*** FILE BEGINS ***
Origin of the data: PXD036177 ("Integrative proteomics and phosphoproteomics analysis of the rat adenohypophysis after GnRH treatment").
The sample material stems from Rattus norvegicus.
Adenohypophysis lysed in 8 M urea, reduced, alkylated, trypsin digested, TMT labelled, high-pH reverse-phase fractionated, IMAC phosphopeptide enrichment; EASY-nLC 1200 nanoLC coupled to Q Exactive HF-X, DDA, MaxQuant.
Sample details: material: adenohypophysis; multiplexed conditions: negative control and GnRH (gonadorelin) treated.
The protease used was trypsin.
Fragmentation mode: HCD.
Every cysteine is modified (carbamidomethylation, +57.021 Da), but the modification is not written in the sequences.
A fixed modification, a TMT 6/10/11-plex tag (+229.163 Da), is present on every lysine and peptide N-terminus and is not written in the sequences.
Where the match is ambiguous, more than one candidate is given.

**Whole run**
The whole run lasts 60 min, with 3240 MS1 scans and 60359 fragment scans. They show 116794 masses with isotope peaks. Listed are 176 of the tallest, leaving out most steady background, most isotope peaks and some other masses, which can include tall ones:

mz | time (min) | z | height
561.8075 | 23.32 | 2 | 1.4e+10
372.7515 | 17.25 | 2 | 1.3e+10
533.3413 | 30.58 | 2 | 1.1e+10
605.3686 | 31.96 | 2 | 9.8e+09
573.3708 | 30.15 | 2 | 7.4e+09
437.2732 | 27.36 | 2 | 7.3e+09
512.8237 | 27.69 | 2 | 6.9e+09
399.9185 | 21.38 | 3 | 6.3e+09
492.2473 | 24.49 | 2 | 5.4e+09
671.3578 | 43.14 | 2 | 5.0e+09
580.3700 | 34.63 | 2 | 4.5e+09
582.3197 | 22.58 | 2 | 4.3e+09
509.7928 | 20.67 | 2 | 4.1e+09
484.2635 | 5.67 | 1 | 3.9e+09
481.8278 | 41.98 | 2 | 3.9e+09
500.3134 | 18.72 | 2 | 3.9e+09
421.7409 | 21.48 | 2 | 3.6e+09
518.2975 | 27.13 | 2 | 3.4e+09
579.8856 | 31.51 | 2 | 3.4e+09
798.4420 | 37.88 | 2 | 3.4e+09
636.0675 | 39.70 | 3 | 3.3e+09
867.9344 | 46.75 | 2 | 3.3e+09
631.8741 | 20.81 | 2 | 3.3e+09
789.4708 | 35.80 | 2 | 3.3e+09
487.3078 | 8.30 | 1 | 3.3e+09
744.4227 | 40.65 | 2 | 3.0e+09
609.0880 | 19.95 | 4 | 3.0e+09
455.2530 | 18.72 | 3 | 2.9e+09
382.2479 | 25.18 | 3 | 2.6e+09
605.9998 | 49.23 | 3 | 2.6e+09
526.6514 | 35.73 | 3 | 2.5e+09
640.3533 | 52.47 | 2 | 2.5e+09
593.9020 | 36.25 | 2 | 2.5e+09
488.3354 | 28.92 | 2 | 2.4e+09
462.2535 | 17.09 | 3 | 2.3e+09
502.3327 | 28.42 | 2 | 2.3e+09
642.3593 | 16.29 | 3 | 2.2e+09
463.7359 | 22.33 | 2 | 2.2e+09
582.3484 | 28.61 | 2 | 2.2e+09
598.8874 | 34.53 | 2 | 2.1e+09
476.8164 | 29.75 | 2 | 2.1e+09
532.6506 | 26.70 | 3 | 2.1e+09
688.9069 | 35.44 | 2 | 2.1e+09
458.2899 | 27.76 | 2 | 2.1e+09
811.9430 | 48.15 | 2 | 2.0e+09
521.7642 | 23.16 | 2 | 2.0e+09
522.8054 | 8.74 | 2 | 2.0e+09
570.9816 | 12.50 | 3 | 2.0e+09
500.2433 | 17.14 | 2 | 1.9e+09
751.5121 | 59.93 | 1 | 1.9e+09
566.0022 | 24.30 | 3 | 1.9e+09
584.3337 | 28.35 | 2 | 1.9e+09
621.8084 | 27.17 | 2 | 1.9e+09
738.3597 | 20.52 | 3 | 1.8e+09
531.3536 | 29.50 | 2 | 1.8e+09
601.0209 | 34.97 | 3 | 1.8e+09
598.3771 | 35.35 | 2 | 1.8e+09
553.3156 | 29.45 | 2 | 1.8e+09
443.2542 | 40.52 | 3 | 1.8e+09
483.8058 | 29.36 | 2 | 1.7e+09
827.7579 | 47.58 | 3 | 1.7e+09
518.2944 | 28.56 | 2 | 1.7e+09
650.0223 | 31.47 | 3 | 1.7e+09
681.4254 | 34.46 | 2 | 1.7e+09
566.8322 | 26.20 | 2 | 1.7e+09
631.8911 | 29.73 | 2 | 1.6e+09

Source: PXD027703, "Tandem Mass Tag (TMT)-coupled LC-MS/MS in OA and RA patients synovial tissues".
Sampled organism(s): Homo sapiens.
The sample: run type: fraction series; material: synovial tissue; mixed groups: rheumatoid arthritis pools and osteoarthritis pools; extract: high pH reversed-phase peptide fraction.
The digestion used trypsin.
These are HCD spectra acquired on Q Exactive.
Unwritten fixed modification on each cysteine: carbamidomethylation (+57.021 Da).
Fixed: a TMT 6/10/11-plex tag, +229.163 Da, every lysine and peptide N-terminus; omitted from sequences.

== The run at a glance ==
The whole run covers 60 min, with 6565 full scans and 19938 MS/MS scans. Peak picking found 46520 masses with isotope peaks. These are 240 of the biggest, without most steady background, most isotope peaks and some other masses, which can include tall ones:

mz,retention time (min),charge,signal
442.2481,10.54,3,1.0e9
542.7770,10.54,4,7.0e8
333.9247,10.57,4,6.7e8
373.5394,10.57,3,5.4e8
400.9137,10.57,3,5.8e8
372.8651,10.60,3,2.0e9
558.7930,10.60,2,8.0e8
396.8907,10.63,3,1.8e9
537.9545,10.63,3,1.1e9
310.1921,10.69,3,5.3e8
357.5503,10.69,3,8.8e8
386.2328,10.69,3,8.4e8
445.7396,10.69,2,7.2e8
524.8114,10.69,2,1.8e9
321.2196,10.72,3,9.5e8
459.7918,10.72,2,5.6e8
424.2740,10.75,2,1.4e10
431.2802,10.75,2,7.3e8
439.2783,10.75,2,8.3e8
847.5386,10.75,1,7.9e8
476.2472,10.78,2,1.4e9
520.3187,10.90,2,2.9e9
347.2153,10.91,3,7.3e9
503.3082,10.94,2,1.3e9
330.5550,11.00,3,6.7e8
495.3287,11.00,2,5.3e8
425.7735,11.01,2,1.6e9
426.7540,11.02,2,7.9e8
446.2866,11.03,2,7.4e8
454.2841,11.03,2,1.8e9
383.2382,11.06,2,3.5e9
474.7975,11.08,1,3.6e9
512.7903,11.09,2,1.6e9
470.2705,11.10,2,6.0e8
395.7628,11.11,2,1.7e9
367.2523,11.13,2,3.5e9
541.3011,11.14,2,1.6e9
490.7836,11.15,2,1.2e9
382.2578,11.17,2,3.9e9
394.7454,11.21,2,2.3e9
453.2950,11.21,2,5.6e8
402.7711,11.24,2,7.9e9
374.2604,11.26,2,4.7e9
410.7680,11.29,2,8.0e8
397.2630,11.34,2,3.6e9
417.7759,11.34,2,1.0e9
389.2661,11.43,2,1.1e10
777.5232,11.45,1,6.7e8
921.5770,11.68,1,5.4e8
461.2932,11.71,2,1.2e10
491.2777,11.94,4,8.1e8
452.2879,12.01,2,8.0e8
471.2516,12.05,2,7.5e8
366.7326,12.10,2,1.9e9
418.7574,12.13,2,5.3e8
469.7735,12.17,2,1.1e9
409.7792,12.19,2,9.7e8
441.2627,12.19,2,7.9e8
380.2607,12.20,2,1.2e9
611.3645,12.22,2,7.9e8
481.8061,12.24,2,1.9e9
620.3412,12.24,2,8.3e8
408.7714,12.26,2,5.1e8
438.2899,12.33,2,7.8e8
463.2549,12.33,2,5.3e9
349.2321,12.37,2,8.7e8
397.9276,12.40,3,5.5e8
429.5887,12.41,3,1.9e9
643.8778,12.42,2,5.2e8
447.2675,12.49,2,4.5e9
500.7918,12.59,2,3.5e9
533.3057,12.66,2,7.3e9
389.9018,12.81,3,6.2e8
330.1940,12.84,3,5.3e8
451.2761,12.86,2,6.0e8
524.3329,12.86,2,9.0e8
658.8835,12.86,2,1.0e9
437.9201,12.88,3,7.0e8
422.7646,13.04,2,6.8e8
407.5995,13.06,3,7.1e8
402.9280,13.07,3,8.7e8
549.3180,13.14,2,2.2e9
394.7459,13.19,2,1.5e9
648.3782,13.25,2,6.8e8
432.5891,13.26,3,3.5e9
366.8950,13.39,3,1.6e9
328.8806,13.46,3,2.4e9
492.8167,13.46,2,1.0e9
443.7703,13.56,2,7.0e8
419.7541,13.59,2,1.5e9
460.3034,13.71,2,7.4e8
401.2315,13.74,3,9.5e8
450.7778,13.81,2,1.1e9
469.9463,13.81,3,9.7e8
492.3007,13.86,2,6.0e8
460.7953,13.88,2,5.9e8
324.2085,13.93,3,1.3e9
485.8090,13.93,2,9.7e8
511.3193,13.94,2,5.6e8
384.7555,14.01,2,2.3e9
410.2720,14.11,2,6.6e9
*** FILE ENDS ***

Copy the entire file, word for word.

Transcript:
Origin of the data: PXD036177 ("Integrative proteomics and phosphoproteomics analysis of the rat adenohypophysis after GnRH treatment").
The sample material stems from Rattus norvegicus.
Adenohypophysis lysed in 8 M urea, reduced, alkylated, trypsin digested, TMT labelled, high-pH reverse-phase fractionated, IMAC phosphopeptide enrichment; EASY-nLC 1200 nanoLC coupled to Q Exactive HF-X, DDA, MaxQuant.
Sample details: material: adenohypophysis; multiplexed conditions: negative control and GnRH (gonadorelin) treated.
The protease used was trypsin.
Fragmentation mode: HCD.
Every cysteine is modified (carbamidomethylation, +57.021 Da), but the modification is not written in the sequences.
A fixed modification, a TMT 6/10/11-plex tag (+229.163 Da), is present on every lysine and peptide N-terminus and is not written in the sequences.
Where the match is ambiguous, more than one candidate is given.

**Whole run**
The whole run lasts 60 min, with 3240 MS1 scans and 60359 fragment scans. They show 116794 masses with isotope peaks. Listed are 176 of the tallest, leaving out most steady background, most isotope peaks and some other masses, which can include tall ones:

mz | time (min) | z | height
561.8075 | 23.32 | 2 | 1.4e+10
372.7515 | 17.25 | 2 | 1.3e+10
533.3413 | 30.58 | 2 | 1.1e+10
605.3686 | 31.96 | 2 | 9.8e+09
573.3708 | 30.15 | 2 | 7.4e+09
437.2732 | 27.36 | 2 | 7.3e+09
512.8237 | 27.69 | 2 | 6.9e+09
399.9185 | 21.38 | 3 | 6.3e+09
492.2473 | 24.49 | 2 | 5.4e+09
671.3578 | 43.14 | 2 | 5.0e+09
580.3700 | 34.63 | 2 | 4.5e+09
582.3197 | 22.58 | 2 | 4.3e+09
509.7928 | 20.67 | 2 | 4.1e+09
484.2635 | 5.67 | 1 | 3.9e+09
481.8278 | 41.98 | 2 | 3.9e+09
500.3134 | 18.72 | 2 | 3.9e+09
421.7409 | 21.48 | 2 | 3.6e+09
518.2975 | 27.13 | 2 | 3.4e+09
579.8856 | 31.51 | 2 | 3.4e+09
798.4420 | 37.88 | 2 | 3.4e+09
636.0675 | 39.70 | 3 | 3.3e+09
867.9344 | 46.75 | 2 | 3.3e+09
631.8741 | 20.81 | 2 | 3.3e+09
789.4708 | 35.80 | 2 | 3.3e+09
487.3078 | 8.30 | 1 | 3.3e+09
744.4227 | 40.65 | 2 | 3.0e+09
609.0880 | 19.95 | 4 | 3.0e+09
455.2530 | 18.72 | 3 | 2.9e+09
382.2479 | 25.18 | 3 | 2.6e+09
605.9998 | 49.23 | 3 | 2.6e+09
526.6514 | 35.73 | 3 | 2.5e+09
640.3533 | 52.47 | 2 | 2.5e+09
593.9020 | 36.25 | 2 | 2.5e+09
488.3354 | 28.92 | 2 | 2.4e+09
462.2535 | 17.09 | 3 | 2.3e+09
502.3327 | 28.42 | 2 | 2.3e+09
642.3593 | 16.29 | 3 | 2.2e+09
463.7359 | 22.33 | 2 | 2.2e+09
582.3484 | 28.61 | 2 | 2.2e+09
598.8874 | 34.53 | 2 | 2.1e+09
476.8164 | 29.75 | 2 | 2.1e+09
532.6506 | 26.70 | 3 | 2.1e+09
688.9069 | 35.44 | 2 | 2.1e+09
458.2899 | 27.76 | 2 | 2.1e+09
811.9430 | 48.15 | 2 | 2.0e+09
521.7642 | 23.16 | 2 | 2.0e+09
522.8054 | 8.74 | 2 | 2.0e+09
570.9816 | 12.50 | 3 | 2.0e+09
500.2433 | 17.14 | 2 | 1.9e+09
751.5121 | 59.93 | 1 | 1.9e+09
566.0022 | 24.30 | 3 | 1.9e+09
584.3337 | 28.35 | 2 | 1.9e+09
621.8084 | 27.17 | 2 | 1.9e+09
738.3597 | 20.52 | 3 | 1.8e+09
531.3536 | 29.50 | 2 | 1.8e+09
601.0209 | 34.97 | 3 | 1.8e+09
598.3771 | 35.35 | 2 | 1.8e+09
553.3156 | 29.45 | 2 | 1.8e+09
443.2542 | 40.52 | 3 | 1.8e+09
483.8058 | 29.36 | 2 | 1.7e+09
827.7579 | 47.58 | 3 | 1.7e+09
518.2944 | 28.56 | 2 | 1.7e+09
650.0223 | 31.47 | 3 | 1.7e+09
681.4254 | 34.46 | 2 | 1.7e+09
566.8322 | 26.20 | 2 | 1.7e+09
631.8911 | 29.73 | 2 | 1.6e+09

Source: PXD027703, "Tandem Mass Tag (TMT)-coupled LC-MS/MS in OA and RA patients synovial tissues".
Sampled organism(s): Homo sapiens.
The sample: run type: fraction series; material: synovial tissue; mixed groups: rheumatoid arthritis pools and osteoarthritis pools; extract: high pH reversed-phase peptide fraction.
The digestion used trypsin.
These are HCD spectra acquired on Q Exactive.
Unwritten fixed modification on each cysteine: carbamidomethylation (+57.021 Da).
Fixed: a TMT 6/10/11-plex tag, +229.163 Da, every lysine and peptide N-terminus; omitted from sequences.

== The run at a glance ==
The whole run covers 60 min, with 6565 full scans and 19938 MS/MS scans. Peak picking found 46520 masses with isotope peaks. These are 240 of the biggest, without most steady background, most isotope peaks and some other masses, which can include tall ones:

mz,retention time (min),charge,signal
442.2481,10.54,3,1.0e9
542.7770,10.54,4,7.0e8
333.9247,10.57,4,6.7e8
373.5394,10.57,3,5.4e8
400.9137,10.57,3,5.8e8
372.8651,10.60,3,2.0e9
558.7930,10.60,2,8.0e8
396.8907,10.63,3,1.8e9
537.9545,10.63,3,1.1e9
310.1921,10.69,3,5.3e8
357.5503,10.69,3,8.8e8
386.2328,10.69,3,8.4e8
445.7396,10.69,2,7.2e8
524.8114,10.69,2,1.8e9
321.2196,10.72,3,9.5e8
459.7918,10.72,2,5.6e8
424.2740,10.75,2,1.4e10
431.2802,10.75,2,7.3e8
439.2783,10.75,2,8.3e8
847.5386,10.75,1,7.9e8
476.2472,10.78,2,1.4e9
520.3187,10.90,2,2.9e9
347.2153,10.91,3,7.3e9
503.3082,10.94,2,1.3e9
330.5550,11.00,3,6.7e8
495.3287,11.00,2,5.3e8
425.7735,11.01,2,1.6e9
426.7540,11.02,2,7.9e8
446.2866,11.03,2,7.4e8
454.2841,11.03,2,1.8e9
383.2382,11.06,2,3.5e9
474.7975,11.08,1,3.6e9
512.7903,11.09,2,1.6e9
470.2705,11.10,2,6.0e8
395.7628,11.11,2,1.7e9
367.2523,11.13,2,3.5e9
541.3011,11.14,2,1.6e9
490.7836,11.15,2,1.2e9
382.2578,11.17,2,3.9e9
394.7454,11.21,2,2.3e9
453.2950,11.21,2,5.6e8
402.7711,11.24,2,7.9e9
374.2604,11.26,2,4.7e9
410.7680,11.29,2,8.0e8
397.2630,11.34,2,3.6e9
417.7759,11.34,2,1.0e9
389.2661,11.43,2,1.1e10
777.5232,11.45,1,6.7e8
921.5770,11.68,1,5.4e8
461.2932,11.71,2,1.2e10
491.2777,11.94,4,8.1e8
452.2879,12.01,2,8.0e8
471.2516,12.05,2,7.5e8
366.7326,12.10,2,1.9e9
418.7574,12.13,2,5.3e8
469.7735,12.17,2,1.1e9
409.7792,12.19,2,9.7e8
441.2627,12.19,2,7.9e8
380.2607,12.20,2,1.2e9
611.3645,12.22,2,7.9e8
481.8061,12.24,2,1.9e9
620.3412,12.24,2,8.3e8
408.7714,12.26,2,5.1e8
438.2899,12.33,2,7.8e8
463.2549,12.33,2,5.3e9
349.2321,12.37,2,8.7e8
397.9276,12.40,3,5.5e8
429.5887,12.41,3,1.9e9
643.8778,12.42,2,5.2e8
447.2675,12.49,2,4.5e9
500.7918,12.59,2,3.5e9
533.3057,12.66,2,7.3e9
389.9018,12.81,3,6.2e8
330.1940,12.84,3,5.3e8
451.2761,12.86,2,6.0e8
524.3329,12.86,2,9.0e8
658.8835,12.86,2,1.0e9
437.9201,12.88,3,7.0e8
422.7646,13.04,2,6.8e8
407.5995,13.06,3,7.1e8
402.9280,13.07,3,8.7e8
549.3180,13.14,2,2.2e9
394.7459,13.19,2,1.5e9
648.3782,13.25,2,6.8e8
432.5891,13.26,3,3.5e9
366.8950,13.39,3,1.6e9
328.8806,13.46,3,2.4e9
492.8167,13.46,2,1.0e9
443.7703,13.56,2,7.0e8
419.7541,13.59,2,1.5e9
460.3034,13.71,2,7.4e8
401.2315,13.74,3,9.5e8
450.7778,13.81,2,1.1e9
469.9463,13.81,3,9.7e8
492.3007,13.86,2,6.0e8
460.7953,13.88,2,5.9e8
324.2085,13.93,3,1.3e9
485.8090,13.93,2,9.7e8
511.3193,13.94,2,5.6e8
384.7555,14.01,2,2.3e9
410.2720,14.11,2,6.6e9